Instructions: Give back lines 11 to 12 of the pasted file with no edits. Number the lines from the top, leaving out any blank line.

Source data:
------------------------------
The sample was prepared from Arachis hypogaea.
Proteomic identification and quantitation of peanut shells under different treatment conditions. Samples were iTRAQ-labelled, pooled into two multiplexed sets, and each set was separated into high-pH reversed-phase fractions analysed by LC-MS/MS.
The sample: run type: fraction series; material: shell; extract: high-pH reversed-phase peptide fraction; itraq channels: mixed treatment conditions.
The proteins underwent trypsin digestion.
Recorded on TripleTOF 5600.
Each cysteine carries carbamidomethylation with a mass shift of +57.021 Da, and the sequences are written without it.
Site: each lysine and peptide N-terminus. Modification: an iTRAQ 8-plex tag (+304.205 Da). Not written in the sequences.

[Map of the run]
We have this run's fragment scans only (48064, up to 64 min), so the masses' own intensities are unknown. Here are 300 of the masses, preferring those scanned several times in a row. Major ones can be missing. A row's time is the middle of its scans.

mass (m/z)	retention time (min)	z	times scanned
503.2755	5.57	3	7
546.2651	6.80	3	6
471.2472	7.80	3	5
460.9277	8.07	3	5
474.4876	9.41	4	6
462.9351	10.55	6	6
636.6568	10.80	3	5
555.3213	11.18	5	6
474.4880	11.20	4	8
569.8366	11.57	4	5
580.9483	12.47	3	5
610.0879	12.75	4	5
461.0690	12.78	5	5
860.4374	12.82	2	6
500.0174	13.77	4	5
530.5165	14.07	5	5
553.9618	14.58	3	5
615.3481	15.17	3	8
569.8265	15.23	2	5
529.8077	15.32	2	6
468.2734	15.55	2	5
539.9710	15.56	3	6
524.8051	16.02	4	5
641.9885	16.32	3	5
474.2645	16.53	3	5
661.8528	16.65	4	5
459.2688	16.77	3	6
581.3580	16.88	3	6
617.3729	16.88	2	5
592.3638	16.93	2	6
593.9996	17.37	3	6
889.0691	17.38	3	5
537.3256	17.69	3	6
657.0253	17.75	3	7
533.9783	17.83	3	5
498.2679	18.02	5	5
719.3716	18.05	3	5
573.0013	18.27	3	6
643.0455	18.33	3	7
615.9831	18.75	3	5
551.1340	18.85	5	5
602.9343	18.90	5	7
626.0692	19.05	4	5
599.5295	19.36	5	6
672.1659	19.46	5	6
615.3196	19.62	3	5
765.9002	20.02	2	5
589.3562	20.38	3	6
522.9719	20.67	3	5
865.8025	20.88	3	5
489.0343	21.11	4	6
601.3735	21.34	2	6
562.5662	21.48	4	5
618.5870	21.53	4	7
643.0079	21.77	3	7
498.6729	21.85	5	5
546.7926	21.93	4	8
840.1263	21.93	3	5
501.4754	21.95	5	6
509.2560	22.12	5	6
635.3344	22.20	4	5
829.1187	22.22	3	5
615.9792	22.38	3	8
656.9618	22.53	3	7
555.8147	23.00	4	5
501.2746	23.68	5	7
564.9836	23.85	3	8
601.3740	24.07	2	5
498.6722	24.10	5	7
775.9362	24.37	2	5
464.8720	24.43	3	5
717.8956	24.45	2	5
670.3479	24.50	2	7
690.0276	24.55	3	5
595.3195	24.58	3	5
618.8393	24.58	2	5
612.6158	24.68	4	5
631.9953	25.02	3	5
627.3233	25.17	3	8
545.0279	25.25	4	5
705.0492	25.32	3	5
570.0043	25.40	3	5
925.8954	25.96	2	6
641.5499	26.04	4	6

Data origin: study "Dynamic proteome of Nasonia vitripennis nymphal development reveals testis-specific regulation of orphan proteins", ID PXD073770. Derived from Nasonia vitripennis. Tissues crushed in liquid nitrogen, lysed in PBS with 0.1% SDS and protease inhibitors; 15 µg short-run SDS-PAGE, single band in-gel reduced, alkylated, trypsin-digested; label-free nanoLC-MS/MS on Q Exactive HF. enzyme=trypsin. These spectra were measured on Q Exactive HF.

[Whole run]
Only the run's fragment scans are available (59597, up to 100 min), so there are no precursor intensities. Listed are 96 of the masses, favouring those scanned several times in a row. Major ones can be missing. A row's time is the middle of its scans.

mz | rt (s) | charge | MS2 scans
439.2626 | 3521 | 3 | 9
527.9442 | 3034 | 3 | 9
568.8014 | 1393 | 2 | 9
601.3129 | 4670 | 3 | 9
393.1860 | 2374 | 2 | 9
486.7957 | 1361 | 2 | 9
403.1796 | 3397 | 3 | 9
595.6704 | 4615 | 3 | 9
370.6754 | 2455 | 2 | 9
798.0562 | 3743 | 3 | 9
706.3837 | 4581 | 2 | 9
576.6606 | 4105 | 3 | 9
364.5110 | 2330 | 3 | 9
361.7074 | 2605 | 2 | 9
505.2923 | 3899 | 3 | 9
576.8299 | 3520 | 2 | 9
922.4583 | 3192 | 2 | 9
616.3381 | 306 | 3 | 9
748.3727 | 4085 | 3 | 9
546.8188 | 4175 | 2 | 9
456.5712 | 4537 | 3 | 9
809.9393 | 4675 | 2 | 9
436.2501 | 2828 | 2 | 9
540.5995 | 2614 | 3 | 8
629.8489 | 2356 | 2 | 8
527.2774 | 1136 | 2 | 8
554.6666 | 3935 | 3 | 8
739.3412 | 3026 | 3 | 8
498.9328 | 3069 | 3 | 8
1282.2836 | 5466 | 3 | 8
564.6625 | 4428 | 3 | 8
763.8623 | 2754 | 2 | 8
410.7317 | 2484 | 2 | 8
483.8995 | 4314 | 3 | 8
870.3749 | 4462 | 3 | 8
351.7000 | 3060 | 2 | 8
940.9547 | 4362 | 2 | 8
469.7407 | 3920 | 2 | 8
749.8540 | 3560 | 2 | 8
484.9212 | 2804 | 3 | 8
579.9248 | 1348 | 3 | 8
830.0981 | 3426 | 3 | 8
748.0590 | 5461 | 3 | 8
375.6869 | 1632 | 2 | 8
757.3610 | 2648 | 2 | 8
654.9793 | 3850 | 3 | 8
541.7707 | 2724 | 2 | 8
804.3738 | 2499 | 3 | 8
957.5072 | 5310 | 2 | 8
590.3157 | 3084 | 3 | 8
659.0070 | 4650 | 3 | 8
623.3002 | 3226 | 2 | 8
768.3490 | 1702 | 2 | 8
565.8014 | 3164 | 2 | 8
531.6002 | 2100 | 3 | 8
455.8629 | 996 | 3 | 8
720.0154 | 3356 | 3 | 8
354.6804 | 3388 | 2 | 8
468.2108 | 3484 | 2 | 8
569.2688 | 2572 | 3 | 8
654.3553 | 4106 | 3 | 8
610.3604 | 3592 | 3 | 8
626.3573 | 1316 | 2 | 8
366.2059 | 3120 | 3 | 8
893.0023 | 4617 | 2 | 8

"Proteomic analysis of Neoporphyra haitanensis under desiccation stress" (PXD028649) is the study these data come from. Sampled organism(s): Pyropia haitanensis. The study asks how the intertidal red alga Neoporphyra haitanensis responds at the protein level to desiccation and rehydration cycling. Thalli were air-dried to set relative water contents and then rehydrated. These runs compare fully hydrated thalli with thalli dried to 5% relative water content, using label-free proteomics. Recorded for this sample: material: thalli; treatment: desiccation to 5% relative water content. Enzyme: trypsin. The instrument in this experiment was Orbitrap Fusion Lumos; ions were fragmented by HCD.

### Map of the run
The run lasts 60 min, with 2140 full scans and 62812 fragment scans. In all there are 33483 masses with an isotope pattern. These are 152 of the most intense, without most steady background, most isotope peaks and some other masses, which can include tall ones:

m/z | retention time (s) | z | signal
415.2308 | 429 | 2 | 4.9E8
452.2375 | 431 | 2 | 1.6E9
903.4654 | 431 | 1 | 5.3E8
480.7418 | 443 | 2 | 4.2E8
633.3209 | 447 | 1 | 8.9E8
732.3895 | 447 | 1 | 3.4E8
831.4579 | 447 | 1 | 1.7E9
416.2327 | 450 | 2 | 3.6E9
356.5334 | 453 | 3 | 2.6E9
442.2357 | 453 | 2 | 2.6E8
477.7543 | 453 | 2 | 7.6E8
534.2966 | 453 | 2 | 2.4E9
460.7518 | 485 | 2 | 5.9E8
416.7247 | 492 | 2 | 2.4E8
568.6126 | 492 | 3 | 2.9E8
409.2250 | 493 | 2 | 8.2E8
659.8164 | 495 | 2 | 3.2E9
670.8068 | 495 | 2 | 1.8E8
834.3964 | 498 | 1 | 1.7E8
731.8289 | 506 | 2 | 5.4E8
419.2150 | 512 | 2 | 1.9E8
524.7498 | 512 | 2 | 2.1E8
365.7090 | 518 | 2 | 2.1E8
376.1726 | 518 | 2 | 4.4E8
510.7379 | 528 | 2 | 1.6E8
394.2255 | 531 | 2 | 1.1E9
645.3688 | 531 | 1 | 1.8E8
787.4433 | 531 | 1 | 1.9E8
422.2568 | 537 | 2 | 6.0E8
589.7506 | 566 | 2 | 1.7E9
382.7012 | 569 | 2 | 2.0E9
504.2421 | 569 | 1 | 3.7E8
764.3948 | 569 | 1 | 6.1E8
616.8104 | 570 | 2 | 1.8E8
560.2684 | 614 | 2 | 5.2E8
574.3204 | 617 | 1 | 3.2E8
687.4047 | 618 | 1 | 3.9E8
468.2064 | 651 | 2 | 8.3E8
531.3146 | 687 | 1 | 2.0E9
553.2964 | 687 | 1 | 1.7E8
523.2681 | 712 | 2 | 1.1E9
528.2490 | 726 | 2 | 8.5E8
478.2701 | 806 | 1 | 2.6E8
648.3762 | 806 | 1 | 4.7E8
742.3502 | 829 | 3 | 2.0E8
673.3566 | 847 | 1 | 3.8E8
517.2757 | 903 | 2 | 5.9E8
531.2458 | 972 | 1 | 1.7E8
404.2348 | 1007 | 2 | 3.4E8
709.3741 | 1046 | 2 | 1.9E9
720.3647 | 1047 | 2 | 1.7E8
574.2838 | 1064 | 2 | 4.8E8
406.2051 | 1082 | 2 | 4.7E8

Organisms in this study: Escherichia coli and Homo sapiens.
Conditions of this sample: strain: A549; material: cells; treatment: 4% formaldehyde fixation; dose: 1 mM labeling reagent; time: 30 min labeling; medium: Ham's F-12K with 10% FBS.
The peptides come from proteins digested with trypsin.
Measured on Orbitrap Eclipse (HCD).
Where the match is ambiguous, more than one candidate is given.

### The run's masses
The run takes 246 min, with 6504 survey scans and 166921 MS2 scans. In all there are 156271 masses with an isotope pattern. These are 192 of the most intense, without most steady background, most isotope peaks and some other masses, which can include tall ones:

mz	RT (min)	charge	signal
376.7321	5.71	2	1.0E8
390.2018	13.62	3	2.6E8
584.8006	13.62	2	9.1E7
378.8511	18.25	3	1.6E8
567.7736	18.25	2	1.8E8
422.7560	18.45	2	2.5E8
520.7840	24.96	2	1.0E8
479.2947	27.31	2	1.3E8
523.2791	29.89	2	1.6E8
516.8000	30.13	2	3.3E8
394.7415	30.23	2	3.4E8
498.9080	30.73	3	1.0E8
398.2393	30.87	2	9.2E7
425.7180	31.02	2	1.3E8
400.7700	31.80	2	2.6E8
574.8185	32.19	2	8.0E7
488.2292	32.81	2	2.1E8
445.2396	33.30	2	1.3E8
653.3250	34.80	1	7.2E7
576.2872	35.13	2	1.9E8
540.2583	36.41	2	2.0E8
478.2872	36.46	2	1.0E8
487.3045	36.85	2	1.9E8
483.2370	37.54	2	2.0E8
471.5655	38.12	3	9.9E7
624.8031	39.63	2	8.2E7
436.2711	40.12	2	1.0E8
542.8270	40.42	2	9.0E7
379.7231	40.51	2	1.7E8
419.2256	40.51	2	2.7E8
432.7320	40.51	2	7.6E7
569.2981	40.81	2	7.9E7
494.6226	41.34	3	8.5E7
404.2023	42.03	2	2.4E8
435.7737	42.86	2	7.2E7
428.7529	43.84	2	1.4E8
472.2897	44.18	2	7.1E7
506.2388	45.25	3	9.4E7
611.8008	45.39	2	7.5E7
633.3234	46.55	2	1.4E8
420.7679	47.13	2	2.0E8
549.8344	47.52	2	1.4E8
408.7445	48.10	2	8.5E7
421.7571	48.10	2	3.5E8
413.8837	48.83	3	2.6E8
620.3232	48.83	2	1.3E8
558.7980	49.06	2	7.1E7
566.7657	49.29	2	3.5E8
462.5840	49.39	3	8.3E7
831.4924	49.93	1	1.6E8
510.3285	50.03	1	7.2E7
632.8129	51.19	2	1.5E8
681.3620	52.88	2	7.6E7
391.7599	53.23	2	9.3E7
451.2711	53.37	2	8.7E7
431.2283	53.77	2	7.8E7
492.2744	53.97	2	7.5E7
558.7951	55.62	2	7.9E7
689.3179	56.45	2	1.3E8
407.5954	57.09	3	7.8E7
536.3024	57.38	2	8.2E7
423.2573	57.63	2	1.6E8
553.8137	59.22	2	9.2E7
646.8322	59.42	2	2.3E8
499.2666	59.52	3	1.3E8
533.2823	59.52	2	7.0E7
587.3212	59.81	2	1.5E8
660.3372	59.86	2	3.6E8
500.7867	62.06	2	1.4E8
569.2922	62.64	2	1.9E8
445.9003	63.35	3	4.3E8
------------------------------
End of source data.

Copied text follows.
503.2755	5.57	3	7
546.2651	6.80	3	6